When Does Hoarding Start?

Hoarding disorder is a condition in which people compulsively acquire possessions that they then find themselves unable to discard. Hoarding can harm people’s health, their relationship with others, and their everyday functioning, and it often goes hand-in-hand with other mental health conditions like depression.

Hoarding is a condition that effects people in the long-term, but it’s also one where working with a mental health professional can make a difference. It’s worth asking, then: when do the signs of hoarding show up?

Recently, a group of researchers shed some light on this question by doing a meta-analysis looking at previous studies of hoarding’s age of onset.

They found that, overall, compulsive hoarding tends to show up first during adolescence. Across all the studies they considered, the average age of onset was between 16 and 17 years of age.

There’s a complicating factor, though: left untreated, compulsive hoarding tends to get progressively worse with age. So while signs of hoarding often show up during adolescence, the most severe symptoms don’t necessarily appear until later in life. Some of the studies that were analyzed suggested that when compulsive hoarding first shows up in the teens and 20s, the more impairing effects don’t become obvious until the 30s or 40s.

Although the average age of onset was in the teens, not everyone with compulsive hoarding shows signs that young. In fact, there may be a subgroup of people with hoarding disorder whose symptoms appear later. For example, one of the studies the researchers analyzed found some evidence for two distinct groups of people with compulsive hoarding: one with an age of onset in the teens and one with an age of onset around 50.

The studies tended to find that stressful life events such as death in the family, divorce, or illnesses can contribute to the onset of hoarding. This might also explain some of the variance in when people’s symptoms show up.

Compulsive hoarding’s link to obsessive-compulsive disorder (OCD) is another factor that can influence age of onset. In their meta-analysis, the researchers found that hoarding symptoms tended to show up four years earlier on average when OCD was also present.

Generally, these findings point to a pattern of hoarding symptoms appearing relatively early and getting worse over time, with substantial individual variation in when exactly symptoms show up. For this reason, early treatment may turn out to be especially helpful in preventing the more severe effects of hoarding from occurring later.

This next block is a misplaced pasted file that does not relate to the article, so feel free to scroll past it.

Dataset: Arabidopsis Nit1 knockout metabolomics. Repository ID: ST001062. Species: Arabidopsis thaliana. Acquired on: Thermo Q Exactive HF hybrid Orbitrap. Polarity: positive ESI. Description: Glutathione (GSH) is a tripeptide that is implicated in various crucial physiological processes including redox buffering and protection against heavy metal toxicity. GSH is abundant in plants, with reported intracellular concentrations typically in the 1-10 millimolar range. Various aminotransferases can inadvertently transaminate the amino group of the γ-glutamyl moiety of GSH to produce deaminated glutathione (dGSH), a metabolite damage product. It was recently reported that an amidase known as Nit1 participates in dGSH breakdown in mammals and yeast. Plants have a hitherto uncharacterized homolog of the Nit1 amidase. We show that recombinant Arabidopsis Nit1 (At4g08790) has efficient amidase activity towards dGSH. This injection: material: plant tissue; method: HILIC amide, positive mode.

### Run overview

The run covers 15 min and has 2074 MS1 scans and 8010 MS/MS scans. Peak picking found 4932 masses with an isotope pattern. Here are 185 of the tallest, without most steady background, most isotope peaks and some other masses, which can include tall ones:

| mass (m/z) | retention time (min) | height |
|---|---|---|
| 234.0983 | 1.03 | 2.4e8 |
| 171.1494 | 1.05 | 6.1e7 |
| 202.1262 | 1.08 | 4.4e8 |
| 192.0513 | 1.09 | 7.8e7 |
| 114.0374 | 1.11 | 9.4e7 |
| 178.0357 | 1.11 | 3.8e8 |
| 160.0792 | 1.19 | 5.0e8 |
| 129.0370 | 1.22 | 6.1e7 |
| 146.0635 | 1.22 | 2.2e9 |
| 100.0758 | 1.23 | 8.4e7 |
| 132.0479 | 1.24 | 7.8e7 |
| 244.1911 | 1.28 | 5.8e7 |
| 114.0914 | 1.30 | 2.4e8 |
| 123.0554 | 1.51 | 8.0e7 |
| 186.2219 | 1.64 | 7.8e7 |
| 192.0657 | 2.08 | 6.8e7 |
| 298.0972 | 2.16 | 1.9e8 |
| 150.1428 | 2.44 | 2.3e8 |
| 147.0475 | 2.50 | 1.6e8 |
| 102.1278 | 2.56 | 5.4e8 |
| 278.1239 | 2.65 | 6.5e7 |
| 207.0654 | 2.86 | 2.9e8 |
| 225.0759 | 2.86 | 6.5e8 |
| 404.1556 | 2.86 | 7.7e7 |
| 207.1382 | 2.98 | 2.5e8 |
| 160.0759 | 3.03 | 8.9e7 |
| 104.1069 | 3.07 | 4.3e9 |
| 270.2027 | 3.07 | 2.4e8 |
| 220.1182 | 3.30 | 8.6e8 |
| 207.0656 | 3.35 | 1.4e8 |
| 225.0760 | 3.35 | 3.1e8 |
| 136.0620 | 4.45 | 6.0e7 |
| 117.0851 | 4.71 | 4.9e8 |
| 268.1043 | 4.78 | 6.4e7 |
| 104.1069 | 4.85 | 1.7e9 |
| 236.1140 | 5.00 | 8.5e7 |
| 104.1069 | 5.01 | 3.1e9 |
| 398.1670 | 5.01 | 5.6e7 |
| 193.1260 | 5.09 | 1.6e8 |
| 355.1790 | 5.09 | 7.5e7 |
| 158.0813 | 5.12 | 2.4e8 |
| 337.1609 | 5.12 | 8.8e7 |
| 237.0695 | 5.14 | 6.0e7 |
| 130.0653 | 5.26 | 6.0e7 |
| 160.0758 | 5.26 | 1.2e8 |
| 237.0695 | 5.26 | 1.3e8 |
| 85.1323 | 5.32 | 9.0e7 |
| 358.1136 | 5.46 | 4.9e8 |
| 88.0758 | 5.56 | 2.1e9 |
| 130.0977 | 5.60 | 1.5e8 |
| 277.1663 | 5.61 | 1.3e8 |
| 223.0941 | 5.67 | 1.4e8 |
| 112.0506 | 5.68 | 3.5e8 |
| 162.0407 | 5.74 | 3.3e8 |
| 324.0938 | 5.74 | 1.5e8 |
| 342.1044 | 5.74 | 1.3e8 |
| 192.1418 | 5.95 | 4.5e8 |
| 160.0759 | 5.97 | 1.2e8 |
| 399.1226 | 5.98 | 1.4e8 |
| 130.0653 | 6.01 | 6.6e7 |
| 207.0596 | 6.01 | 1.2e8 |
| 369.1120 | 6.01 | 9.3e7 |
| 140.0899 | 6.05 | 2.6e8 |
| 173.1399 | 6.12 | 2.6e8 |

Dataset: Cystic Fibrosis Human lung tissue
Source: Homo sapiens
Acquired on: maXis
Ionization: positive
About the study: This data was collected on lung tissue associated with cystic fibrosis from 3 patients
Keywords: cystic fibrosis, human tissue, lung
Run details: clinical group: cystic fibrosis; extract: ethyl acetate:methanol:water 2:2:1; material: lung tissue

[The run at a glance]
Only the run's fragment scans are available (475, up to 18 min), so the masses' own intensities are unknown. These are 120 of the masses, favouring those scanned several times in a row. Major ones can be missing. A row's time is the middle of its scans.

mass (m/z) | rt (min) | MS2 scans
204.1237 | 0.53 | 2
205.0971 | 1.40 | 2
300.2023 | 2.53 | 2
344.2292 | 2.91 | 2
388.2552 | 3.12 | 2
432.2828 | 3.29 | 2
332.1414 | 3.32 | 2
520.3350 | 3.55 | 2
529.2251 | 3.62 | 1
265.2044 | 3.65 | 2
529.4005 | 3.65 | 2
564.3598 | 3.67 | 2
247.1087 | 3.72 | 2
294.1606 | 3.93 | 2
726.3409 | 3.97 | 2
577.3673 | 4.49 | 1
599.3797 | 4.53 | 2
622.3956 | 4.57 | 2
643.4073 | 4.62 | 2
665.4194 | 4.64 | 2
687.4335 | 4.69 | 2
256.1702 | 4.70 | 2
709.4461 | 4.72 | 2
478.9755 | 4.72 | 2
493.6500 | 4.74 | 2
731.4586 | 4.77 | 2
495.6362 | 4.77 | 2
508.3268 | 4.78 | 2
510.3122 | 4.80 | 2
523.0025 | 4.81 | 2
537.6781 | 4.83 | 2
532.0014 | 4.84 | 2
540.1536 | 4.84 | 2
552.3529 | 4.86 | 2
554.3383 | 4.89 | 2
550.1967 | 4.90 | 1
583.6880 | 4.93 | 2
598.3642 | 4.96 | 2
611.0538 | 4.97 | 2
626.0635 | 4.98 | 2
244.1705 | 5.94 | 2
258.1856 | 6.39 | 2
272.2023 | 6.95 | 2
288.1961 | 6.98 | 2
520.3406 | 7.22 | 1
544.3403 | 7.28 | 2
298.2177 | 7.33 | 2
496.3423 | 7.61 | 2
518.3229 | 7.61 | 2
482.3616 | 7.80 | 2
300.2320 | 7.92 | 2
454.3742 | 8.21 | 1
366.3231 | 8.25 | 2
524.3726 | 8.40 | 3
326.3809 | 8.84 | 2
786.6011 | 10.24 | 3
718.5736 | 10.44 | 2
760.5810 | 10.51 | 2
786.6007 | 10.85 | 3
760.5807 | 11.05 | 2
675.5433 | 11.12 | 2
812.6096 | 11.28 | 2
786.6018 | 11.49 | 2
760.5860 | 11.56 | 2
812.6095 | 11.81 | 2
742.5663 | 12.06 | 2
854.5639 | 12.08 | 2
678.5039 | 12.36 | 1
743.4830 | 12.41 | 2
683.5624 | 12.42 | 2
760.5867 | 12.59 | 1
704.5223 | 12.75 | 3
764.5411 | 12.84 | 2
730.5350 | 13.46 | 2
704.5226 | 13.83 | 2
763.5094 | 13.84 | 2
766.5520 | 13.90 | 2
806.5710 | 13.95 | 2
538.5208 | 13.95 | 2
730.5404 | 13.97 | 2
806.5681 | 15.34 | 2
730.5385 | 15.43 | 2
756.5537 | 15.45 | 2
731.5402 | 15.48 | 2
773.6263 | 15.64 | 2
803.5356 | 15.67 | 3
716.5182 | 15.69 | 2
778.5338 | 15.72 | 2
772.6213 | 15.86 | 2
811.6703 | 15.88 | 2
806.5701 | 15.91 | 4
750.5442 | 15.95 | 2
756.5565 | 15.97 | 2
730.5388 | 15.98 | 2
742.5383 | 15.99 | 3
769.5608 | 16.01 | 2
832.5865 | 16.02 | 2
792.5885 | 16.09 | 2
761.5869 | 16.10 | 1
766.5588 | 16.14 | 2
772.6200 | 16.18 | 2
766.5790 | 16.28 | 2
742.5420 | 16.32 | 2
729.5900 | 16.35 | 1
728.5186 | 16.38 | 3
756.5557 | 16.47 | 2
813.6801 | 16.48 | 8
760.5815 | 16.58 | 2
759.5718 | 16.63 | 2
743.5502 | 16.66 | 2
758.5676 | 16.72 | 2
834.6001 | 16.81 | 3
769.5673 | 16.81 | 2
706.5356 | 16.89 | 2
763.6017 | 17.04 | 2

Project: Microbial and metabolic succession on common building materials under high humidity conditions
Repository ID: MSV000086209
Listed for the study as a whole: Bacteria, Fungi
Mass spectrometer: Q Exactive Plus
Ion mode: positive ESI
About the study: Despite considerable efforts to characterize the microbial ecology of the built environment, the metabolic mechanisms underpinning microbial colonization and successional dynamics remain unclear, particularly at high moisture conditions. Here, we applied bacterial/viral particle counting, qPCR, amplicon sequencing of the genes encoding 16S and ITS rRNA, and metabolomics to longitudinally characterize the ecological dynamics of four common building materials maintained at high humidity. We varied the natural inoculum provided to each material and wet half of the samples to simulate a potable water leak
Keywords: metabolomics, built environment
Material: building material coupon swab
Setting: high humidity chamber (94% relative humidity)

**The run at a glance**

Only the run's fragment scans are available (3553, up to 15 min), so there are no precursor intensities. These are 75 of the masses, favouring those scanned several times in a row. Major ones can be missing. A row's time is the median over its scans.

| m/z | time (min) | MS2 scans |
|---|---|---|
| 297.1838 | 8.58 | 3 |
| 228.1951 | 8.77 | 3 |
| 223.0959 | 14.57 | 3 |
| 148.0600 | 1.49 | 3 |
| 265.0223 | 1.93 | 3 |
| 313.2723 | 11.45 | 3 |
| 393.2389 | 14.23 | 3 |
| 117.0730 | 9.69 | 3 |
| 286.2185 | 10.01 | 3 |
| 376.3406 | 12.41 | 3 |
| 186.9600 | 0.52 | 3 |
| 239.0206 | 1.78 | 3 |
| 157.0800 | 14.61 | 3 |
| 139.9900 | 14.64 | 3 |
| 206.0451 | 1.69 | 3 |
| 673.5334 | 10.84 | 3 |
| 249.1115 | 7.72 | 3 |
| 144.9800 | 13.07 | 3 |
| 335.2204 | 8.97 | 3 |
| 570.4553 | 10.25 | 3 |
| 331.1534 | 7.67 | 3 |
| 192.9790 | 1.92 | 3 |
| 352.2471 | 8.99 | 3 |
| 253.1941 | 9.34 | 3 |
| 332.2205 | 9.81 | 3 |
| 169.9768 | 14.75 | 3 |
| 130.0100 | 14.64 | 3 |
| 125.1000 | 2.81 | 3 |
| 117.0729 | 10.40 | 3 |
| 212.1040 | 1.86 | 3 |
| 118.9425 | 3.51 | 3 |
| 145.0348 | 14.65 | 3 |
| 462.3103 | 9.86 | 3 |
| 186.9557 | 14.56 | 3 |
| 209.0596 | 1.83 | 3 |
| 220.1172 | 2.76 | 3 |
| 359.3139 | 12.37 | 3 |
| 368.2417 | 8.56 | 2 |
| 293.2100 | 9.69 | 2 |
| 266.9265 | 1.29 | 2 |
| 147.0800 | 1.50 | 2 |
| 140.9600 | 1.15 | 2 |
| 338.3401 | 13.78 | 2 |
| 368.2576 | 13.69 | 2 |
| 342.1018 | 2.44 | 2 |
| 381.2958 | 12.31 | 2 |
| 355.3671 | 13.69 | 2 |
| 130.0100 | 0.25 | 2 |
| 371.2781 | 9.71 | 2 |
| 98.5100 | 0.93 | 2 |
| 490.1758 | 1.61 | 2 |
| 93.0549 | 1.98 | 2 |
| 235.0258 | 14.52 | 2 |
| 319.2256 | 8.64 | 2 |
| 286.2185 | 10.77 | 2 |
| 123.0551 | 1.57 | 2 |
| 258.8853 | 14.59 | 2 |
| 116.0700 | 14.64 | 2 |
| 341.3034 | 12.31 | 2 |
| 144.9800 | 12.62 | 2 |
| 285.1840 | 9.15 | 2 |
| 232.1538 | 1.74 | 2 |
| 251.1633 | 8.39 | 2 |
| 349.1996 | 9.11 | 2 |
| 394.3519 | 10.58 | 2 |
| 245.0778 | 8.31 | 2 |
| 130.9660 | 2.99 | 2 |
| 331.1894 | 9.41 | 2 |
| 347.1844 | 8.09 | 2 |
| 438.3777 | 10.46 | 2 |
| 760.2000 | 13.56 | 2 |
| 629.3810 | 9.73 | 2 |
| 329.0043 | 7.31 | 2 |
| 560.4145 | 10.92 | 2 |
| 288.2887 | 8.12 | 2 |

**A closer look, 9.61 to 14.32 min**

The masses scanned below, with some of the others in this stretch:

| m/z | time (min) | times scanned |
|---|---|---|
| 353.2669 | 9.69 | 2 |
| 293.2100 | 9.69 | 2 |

1. Yvette Wright on April 13, 2019 at 3:35 pm

    Hello. I was wondering can hoarding be heritiary. Although the child has never lived with the father but are displaying all signs of that from the father. Actually, the grand parents as well. I’m concern that at 15 she will carry this on throughout life. She states as the father and grand parents says they do not have a problem with hoarding. It’s as if they are most satisfied and content when every aspect of a room is in shambles, or turned upside down with stuff(nice things) I’ll add piled and scattered everywhere. The unfortunate of this is when they cannot find something they go out and purchase it again and end up having several of the same item trapped underneath hoardes of stuff lost, collected or denial to get rid of it. I think they all need counseling including my daughter. This will never happen because they are advanced conservative, private southerners. Is there help for my daughter?

    • Neil Petersen on April 13, 2019 at 4:11 pm

      Hi Yvette. I’m not a mental health professional, but I can tell you what I know about some of the research that’s been done on hoarding. Hoarding, like many mental health conditions, does seem to have a large genetic component. This study suggests that about 50 percent of the variance in whether someone develops compulsive hoarding is down to genetics.

      It’s common that people with hoarding behaviors say they don’t have a problem. As I mentioned in this post, hoarding often starts in the teenage years and gets progressively worse with age. Therefore, I’d strongly advise you to meet with a mental health professional about the situation with your daughter. Ideally, this would include your daughter meeting with a mental health professional, but it would also be helpful for you to meet with a mental health professional on how to support your daughter and navigate the situation with her grandparents. Best of luck!